On the lookout for seasonal hearing hazards
This summer, the American Speech-Language-Hearing Association (ASHA) is urging parents and caregivers to be mindful of seasonal hearing hazards that could put children at risk for noise-induced hearing loss.
Chief among these hazards—which are especially prominent during the summer months—are unsafe listening to personal audio devices and exposure to noisy public events/venues such as concerts, sporting events, and fireworks.
The World Health Organization (WHO) estimates that 1.1 billion young people, or nearly 50% of people ages 12–35 worldwide, are at risk of hearing loss due to prolonged and excessive exposure to loud sounds.
“Summer generally means more leisure time for children and young adults, which may lead to an increased usage of personal technology devices—often with accompanying earbuds or headphones,” explains Shari Robertson, Ph.D., CCC-SLP, 2019 ASHA President. “Unfortunately, many young people listen to their devices in an unsafe manner—meaning they are regularly listening for too long, and at too-loud volumes—and this risk is magnified with more time on their hands during the summer.”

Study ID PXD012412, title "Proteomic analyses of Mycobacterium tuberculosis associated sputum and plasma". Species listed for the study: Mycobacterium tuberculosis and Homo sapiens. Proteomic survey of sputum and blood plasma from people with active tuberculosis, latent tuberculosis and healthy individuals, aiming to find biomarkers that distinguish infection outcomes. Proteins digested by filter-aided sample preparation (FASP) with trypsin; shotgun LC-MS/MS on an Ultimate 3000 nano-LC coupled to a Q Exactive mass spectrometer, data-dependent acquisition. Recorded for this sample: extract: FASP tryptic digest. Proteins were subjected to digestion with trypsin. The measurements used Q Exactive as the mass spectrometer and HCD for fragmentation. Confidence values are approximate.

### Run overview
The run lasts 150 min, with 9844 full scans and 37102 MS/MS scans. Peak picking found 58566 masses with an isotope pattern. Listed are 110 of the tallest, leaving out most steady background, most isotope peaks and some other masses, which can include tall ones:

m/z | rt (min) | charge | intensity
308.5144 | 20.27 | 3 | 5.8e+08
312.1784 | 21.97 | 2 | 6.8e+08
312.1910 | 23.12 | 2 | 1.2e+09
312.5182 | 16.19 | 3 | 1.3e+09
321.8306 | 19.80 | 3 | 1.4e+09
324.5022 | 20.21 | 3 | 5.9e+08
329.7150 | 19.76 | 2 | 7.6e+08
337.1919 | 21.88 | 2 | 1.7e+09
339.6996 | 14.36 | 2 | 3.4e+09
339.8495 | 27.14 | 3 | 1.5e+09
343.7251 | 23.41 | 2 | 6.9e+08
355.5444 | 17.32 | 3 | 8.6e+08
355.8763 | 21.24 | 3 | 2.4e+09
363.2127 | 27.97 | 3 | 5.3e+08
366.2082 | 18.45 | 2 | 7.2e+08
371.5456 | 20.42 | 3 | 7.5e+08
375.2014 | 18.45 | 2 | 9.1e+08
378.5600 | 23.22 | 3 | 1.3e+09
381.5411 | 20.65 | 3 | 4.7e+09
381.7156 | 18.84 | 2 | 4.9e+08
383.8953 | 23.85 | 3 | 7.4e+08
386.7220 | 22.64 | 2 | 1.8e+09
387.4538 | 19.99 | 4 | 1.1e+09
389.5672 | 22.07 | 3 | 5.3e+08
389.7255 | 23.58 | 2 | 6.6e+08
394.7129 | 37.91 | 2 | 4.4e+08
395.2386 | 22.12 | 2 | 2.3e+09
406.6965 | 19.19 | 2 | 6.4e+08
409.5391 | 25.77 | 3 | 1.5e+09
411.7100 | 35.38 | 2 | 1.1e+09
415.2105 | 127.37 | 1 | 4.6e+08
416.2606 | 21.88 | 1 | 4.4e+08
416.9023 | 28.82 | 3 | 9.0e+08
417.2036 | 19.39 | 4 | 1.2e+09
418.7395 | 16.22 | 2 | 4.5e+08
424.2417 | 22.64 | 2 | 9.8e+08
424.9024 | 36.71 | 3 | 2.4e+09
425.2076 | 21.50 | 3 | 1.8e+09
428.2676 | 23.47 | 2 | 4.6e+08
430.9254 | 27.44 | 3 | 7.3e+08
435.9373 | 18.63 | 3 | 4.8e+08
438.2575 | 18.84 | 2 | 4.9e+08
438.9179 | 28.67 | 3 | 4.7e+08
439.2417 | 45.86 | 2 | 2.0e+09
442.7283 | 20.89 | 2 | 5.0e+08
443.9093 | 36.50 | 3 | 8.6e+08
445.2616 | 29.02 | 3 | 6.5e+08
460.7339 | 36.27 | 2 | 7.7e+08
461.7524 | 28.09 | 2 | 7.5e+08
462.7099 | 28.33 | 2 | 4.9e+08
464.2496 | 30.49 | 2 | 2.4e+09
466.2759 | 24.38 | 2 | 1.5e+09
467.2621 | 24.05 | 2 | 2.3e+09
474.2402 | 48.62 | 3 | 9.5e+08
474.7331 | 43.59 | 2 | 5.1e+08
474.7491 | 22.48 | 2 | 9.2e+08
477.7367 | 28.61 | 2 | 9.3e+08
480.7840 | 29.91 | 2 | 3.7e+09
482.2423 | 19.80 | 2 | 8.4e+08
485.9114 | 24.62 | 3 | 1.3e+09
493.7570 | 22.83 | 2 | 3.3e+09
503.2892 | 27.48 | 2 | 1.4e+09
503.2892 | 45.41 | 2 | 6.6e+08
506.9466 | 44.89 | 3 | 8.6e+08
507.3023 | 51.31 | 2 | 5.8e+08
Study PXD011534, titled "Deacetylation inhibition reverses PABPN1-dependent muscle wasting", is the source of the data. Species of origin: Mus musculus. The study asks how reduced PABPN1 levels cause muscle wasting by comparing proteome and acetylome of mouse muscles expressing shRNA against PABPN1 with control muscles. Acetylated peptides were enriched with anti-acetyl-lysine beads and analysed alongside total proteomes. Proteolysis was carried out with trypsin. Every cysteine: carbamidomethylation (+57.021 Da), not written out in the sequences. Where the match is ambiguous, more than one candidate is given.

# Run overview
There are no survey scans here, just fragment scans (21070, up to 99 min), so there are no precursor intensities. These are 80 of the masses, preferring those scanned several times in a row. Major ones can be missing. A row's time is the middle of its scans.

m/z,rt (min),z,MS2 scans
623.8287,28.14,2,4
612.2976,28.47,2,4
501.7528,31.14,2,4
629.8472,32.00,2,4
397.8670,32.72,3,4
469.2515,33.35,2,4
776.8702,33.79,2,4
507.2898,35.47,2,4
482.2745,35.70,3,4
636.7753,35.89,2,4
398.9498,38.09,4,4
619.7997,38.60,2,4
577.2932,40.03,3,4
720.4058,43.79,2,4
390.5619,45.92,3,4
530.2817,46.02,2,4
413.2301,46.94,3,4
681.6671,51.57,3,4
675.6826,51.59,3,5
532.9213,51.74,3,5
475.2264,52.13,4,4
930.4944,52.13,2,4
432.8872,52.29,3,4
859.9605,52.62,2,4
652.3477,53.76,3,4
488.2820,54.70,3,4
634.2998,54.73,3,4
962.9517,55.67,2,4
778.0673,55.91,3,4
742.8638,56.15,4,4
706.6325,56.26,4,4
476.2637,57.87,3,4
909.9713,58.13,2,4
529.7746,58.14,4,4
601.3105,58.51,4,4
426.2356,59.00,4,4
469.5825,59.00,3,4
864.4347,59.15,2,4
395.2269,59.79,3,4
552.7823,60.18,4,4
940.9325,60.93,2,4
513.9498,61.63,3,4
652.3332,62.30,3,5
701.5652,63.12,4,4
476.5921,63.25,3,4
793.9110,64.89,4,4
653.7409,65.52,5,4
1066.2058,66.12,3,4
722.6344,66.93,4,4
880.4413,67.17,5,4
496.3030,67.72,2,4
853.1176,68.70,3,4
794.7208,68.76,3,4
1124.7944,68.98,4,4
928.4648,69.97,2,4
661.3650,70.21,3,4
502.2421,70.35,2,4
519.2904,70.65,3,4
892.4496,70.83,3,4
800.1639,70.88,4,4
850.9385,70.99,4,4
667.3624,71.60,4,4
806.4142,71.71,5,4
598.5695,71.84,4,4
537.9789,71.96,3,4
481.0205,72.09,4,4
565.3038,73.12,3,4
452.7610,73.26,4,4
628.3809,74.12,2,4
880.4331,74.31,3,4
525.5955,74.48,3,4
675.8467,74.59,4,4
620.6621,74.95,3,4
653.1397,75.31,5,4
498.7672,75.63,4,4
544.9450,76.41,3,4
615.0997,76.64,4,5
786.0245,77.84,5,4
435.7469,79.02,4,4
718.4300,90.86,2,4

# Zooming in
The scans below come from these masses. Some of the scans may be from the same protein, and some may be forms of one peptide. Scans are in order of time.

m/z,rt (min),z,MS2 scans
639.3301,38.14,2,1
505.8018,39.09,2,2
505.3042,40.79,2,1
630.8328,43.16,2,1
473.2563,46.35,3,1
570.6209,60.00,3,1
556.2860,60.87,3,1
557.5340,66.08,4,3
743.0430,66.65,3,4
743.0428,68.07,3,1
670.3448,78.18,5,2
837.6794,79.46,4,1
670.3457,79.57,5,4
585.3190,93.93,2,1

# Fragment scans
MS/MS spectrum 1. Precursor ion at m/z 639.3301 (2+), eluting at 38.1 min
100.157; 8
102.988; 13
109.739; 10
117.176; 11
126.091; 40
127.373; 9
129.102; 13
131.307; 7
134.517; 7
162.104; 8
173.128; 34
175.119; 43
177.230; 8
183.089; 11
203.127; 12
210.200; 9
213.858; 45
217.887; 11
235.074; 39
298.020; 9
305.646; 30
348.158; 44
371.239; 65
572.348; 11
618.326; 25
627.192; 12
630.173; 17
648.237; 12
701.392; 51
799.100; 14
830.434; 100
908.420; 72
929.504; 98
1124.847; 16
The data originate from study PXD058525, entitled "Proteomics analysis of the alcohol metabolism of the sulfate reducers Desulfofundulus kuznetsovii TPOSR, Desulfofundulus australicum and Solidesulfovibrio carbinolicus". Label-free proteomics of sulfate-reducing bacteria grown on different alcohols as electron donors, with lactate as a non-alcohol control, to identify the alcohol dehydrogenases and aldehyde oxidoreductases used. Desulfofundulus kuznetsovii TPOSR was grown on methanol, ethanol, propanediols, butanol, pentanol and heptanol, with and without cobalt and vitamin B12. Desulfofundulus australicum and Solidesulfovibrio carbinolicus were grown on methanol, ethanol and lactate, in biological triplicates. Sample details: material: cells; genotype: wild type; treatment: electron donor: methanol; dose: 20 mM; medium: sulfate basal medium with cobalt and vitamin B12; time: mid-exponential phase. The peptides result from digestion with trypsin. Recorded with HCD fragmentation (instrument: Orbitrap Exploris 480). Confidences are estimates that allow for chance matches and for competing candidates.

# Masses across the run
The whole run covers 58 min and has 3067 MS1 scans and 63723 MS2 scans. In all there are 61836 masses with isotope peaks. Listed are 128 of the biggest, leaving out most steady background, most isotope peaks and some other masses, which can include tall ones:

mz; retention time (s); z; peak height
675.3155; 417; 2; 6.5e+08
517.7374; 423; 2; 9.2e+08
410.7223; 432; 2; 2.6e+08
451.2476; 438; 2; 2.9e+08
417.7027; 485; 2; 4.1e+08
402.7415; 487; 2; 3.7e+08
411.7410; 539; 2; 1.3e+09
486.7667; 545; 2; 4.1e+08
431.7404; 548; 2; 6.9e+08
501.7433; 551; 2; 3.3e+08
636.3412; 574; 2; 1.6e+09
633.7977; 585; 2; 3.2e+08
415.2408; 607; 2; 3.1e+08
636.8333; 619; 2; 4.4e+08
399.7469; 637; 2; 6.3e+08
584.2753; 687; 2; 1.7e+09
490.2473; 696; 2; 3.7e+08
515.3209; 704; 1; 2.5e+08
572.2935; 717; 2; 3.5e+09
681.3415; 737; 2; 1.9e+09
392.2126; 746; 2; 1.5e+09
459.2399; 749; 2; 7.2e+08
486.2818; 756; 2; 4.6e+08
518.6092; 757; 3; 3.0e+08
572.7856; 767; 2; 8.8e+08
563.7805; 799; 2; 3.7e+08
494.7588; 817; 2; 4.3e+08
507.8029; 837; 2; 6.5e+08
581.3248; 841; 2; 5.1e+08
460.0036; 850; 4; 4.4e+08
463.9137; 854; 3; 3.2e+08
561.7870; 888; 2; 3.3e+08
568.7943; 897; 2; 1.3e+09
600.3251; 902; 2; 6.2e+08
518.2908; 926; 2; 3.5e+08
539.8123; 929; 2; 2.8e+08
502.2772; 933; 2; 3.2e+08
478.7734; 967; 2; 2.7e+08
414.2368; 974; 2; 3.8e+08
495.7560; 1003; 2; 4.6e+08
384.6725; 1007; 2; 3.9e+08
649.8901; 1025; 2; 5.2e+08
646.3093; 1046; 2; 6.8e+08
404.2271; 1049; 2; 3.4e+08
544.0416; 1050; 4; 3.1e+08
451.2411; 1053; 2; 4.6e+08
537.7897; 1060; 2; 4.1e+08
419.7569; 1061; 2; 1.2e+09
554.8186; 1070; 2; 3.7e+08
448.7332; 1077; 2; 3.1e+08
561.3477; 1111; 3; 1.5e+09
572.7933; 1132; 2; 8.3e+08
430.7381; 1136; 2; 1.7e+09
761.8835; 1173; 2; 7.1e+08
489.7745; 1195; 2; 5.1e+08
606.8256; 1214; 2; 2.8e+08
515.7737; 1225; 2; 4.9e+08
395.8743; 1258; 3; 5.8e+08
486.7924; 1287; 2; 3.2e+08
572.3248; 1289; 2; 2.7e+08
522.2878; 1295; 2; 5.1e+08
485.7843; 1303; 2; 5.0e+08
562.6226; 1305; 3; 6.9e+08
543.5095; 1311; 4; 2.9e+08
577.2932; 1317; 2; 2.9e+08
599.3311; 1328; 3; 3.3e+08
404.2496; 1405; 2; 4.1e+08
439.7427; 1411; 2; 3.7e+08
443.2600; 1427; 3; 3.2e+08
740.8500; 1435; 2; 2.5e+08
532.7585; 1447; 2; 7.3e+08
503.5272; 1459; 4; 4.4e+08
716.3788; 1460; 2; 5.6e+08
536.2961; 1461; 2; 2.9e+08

Unlike other forms of hearing loss, noise-induced hearing loss is completely preventable. However, once it occurs, it is irreversible.
ASHA recommends that parents and caregivers:
- Talk to children about the importance of their hearing
- Closely monitor the use of devices
- Have children take hourly listening breaks
- Set volume limiters if they are available (and absent a decibel level indicator, keep the volume level on devices at no higher than halfway)
- Provide ample “device-free” time for summer activities
- Model safe listening for children and teens